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  9.  2
    Benjamin Harriman, Melissus and Eleatic Monism. (Cambridge Classical Studies.) Cambridge: Cambridge Universitiy Press, 2018, Xii+242 Pp.Melissus and Eleatic Monism. [REVIEW]Mathilde Brémond - 2020 - Archiv für Geschichte der Philosophie 102 (2):324-327.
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  10.  5
    Infinite Time and Contingent Beings: Aquinas’s Third Way Revisited.Christopher Gilbert - 2020 - Archiv für Geschichte der Philosophie 102 (2):189-208.
    Many commentators have accused Aquinas of committing either a formal or an informal fallacy in his Third Way argument. I believe it is possible to revise the Third Way argument so as to avoid such errors. I here present a revision of the first part of the Third Way that is immune to the objections most commonly raised against it, consonant with the basic tenets of Thomism, and plausible from a contemporary point of view.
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  11. Les Stoïciens Et Platon – Monistes Ou Dualistes?Vladimír Mikeš - 2020 - Archiv für Geschichte der Philosophie 102 (2):299-323.
    The Stoics’ way of presenting principles – the active and the passive – is ambiguous because they say that principles are two while also suggesting that they are inseparable and thus interdependent. This ambiguity cannot be resolved in favour of one or the other side of the dilemma, as is shown by analysis of two possible models of the relations among principles – a causal and a categories-based model. This ambiguity is rather a necessary consequence of the Stoic view of (...)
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  12.  1
    Alan Kim (Ed.), Brill’s Companion to German Platonism. Leiden/Boston: Brill, 2019, Xi+388 Pp.Brill’s Companion to German Platonism. [REVIEW]Antoine Pageau-St-Hilaire - 2020 - Archiv für Geschichte der Philosophie 102 (2):328-331.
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  13.  6
    Disentangling Cartesian Global Skepticism From Cartesian Problematic External-World Idealism in Kant’s Refutation.Roberto Horácio de Sá Pereira - 2020 - Archiv für Geschichte der Philosophie 102 (2):242-260.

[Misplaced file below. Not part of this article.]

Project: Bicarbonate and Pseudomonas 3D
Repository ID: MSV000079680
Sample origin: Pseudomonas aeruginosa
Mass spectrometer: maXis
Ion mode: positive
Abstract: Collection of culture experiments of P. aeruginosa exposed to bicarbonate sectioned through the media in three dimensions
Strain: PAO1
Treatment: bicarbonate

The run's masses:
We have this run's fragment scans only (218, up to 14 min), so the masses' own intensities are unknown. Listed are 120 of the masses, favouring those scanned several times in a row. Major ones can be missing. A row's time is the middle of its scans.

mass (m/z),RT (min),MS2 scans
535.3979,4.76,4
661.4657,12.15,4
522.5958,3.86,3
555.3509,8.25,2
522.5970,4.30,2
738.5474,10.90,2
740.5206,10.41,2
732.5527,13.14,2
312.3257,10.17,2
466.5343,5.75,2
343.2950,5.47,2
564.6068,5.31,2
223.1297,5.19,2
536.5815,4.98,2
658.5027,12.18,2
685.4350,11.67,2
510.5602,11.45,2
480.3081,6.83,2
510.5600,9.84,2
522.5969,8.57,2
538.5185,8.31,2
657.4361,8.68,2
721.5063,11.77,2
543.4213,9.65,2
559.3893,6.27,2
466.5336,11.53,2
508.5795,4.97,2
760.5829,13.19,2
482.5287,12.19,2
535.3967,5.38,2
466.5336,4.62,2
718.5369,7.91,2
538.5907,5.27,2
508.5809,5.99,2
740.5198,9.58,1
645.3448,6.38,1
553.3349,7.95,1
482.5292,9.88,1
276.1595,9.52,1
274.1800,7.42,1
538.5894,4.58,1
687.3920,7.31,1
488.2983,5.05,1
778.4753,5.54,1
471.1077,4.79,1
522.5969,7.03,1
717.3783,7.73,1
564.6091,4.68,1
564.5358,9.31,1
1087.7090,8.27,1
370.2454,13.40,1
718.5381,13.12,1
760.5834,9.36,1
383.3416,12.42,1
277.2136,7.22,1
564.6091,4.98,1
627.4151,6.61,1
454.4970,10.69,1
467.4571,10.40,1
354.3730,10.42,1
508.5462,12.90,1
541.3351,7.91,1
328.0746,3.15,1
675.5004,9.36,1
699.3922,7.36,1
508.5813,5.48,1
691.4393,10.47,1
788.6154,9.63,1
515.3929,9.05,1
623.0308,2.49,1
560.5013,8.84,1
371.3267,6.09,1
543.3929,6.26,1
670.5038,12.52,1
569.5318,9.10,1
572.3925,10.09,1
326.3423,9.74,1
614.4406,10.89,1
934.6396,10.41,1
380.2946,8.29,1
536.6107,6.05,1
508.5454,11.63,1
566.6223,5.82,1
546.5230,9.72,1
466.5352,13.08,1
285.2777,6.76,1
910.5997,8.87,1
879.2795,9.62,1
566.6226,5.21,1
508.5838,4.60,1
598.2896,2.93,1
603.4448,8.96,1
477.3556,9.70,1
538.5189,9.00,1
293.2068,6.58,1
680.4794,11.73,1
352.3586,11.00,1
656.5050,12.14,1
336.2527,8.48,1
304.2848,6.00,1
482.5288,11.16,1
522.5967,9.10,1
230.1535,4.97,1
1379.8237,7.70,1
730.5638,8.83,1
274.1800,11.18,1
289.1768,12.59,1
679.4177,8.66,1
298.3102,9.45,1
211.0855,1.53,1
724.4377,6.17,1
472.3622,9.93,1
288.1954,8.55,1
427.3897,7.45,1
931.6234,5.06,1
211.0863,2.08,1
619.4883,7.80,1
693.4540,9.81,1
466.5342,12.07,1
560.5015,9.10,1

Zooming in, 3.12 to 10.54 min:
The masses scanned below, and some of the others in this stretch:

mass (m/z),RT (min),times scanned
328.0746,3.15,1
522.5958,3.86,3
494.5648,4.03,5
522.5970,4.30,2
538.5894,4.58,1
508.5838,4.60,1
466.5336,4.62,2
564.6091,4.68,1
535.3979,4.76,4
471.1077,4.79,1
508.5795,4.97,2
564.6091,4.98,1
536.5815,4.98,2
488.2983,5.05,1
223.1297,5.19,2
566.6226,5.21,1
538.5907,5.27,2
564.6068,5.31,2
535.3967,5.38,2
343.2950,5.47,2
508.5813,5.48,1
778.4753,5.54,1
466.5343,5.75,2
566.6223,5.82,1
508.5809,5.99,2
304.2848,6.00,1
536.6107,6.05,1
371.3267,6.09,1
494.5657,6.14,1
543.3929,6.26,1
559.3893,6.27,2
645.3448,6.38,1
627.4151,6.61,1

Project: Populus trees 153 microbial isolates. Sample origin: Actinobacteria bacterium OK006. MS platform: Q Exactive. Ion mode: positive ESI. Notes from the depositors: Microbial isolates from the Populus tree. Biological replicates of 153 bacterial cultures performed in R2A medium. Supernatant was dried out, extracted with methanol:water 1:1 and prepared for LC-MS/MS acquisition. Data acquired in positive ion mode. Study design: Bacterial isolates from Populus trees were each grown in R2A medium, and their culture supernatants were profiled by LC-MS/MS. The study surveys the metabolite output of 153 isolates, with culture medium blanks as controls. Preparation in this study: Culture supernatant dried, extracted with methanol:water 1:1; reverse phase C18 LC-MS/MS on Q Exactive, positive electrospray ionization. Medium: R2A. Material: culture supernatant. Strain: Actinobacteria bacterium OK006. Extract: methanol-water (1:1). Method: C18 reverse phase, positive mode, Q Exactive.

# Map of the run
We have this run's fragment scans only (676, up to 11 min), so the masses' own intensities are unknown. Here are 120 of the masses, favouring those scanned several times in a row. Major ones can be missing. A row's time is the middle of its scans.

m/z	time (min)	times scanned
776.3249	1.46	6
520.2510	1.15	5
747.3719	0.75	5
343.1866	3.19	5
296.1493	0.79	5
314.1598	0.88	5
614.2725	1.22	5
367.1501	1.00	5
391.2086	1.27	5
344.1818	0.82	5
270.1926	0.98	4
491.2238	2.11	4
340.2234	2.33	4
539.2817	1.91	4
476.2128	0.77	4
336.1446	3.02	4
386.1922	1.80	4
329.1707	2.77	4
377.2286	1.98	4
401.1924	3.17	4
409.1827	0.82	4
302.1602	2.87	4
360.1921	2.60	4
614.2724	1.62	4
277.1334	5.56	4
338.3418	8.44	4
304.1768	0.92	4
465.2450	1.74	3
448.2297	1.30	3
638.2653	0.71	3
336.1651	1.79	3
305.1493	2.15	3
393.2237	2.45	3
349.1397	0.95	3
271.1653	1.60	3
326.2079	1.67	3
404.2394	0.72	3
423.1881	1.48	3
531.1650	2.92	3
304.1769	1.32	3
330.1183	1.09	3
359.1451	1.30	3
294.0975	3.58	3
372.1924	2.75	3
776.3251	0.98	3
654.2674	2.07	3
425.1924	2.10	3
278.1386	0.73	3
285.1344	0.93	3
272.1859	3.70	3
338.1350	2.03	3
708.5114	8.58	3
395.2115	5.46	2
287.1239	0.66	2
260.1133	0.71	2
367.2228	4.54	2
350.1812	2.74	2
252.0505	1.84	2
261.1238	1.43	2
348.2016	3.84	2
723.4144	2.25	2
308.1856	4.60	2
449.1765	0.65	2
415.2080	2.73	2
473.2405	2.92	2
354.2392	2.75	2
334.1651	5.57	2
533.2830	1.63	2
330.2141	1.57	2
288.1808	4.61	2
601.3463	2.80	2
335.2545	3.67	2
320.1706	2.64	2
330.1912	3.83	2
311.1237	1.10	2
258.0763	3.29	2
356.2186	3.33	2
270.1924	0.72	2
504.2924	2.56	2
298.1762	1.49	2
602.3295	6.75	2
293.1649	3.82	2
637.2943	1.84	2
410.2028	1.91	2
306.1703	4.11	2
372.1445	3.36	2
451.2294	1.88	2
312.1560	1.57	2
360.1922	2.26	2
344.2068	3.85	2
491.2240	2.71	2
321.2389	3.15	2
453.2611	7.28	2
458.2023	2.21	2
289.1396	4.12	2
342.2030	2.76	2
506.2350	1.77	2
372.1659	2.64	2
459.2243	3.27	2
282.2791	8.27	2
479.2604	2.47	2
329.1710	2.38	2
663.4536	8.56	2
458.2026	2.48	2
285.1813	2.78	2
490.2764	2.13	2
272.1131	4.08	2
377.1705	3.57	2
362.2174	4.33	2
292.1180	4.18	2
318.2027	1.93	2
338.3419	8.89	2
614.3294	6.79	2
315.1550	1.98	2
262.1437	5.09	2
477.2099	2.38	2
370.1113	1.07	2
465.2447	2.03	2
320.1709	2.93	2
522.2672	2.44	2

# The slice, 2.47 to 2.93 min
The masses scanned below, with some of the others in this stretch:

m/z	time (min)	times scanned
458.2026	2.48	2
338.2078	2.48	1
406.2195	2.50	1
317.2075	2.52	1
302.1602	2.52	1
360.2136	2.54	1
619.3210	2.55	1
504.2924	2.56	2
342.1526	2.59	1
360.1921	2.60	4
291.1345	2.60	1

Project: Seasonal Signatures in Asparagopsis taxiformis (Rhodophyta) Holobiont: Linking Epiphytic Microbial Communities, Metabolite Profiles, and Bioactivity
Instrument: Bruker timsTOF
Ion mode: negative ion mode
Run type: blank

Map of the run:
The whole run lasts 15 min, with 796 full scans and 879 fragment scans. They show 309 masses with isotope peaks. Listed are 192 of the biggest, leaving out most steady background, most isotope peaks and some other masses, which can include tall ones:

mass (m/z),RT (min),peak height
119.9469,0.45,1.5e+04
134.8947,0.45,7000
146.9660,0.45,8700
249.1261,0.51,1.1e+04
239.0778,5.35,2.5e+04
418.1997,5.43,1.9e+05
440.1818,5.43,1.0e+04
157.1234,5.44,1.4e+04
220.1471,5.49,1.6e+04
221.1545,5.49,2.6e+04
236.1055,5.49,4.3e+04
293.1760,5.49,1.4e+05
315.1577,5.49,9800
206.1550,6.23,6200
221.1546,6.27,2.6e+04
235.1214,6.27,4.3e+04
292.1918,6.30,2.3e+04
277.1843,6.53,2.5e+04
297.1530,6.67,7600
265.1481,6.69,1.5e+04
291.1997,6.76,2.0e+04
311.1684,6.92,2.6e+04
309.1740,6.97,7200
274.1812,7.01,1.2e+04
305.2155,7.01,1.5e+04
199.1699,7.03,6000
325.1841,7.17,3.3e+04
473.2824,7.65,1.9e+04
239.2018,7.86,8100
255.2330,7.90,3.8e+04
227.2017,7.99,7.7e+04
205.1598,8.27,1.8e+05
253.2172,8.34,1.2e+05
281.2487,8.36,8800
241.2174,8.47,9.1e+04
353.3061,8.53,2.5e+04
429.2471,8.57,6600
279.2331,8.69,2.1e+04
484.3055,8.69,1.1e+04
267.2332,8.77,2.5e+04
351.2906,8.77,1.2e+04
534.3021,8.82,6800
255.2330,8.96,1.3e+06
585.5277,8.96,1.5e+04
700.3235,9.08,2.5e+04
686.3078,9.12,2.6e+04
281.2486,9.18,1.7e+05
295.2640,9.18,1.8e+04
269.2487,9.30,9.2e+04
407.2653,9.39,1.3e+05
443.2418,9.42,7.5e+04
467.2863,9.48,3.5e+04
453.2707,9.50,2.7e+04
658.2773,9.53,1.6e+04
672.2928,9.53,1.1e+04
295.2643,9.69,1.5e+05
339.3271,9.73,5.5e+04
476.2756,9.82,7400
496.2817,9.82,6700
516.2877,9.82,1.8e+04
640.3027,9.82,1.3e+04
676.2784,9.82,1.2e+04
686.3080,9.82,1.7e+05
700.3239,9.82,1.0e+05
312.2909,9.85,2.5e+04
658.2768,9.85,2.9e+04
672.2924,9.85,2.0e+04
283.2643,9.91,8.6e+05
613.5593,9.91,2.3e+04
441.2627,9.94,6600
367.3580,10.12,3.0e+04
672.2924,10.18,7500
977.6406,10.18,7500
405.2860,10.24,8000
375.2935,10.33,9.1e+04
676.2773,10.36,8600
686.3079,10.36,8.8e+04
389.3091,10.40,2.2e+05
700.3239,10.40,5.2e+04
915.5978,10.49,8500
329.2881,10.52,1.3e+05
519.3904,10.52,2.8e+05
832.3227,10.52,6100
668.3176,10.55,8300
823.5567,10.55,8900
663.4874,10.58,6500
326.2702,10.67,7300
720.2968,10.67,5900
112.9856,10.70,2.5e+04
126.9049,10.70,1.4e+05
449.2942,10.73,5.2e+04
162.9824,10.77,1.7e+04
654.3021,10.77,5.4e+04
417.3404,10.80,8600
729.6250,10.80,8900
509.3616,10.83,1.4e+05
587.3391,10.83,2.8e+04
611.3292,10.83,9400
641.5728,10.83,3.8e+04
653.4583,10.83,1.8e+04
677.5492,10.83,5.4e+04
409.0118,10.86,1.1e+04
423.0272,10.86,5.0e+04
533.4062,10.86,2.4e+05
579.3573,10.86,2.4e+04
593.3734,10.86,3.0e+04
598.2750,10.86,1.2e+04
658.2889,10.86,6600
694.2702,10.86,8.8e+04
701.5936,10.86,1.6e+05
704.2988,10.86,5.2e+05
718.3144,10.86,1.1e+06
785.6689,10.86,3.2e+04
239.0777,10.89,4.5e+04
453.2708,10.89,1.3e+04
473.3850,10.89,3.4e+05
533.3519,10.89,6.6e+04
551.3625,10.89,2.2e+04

Kant’s Refutation targets what he calls the problematic idealist. This is understood by the mainstream of Kantian scholarship as the global skeptic that Descartes briefly adumbrated in his first Meditation. The widespread view in the literature is that the fate of the Refutation is tied to its success as an argument against this Cartesian global skepticism. This consensus is what I want to question in this paper. I argue that Kant’s opponent – the problematic idealist – is not the Cartesian (...)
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  14.  84
    ‘Pushing Through’ in Plato’s Sophist: A New Reading of the Parity Assumption.Evan Rodriguez - 2020 - Archiv für Geschichte der Philosophie 102 (2):159-188.
    At a crucial juncture in Plato’s Sophist, when the interlocutors have reached their deepest confusion about being and not-being, the Eleatic Visitor proclaims that there is yet hope. Insofar as they clarify one, he maintains, they will equally clarify the other. But what justifies the Visitor’s seemingly oracular prediction? A new interpretation explains how the Visitor’s hope is in fact warranted by the peculiar aporia they find themselves in. The passage describes a broader pattern of ‘exploring both sides’ that lends (...)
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  15.  5
    Kant, Eudaimonism, Act-Consequentialism and the Fact of Reason.Martin Sticker - 2020 - Archiv für Geschichte der Philosophie 102 (2):209-241.
    Kant considers eudaimonism as his main opponent and he assumes that his ethics is the only viable alternative to eudaimonism. He does not explicitly address theories differing from both eudaimonism and from his own. I argue that whilst Kant and Act-Consequentialists advocate different normative principles, their positions share the important abstract feature that they establish what is to be done from a rational principle and not based on what is in the self-interest of the respective agent, as Kant thinks eudaimonism (...)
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  16.  7
    Dolf Rami, Existenz und Anzahl. Eine kritische Untersuchung von Freges Konzeption der Existenz. Paderborn: Mentis Verlag, 2018, 225 Seiten. [REVIEW]Christopher Badura - 2020 - Archiv für Geschichte der Philosophie 102 (1):154-158.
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  17.  1
    Dolf Rami, Existenz und Anzahl. Eine kritische Untersuchung von Freges Konzeption der Existenz. Paderborn: Mentis Verlag, 2018, 225 Seiten.Existenz und Anzahl. Eine kritische Untersuchung von Freges Konzeption der Existenz. [REVIEW]Christopher Badura - 2020 - Archiv für Geschichte der Philosophie 102 (1):154-158.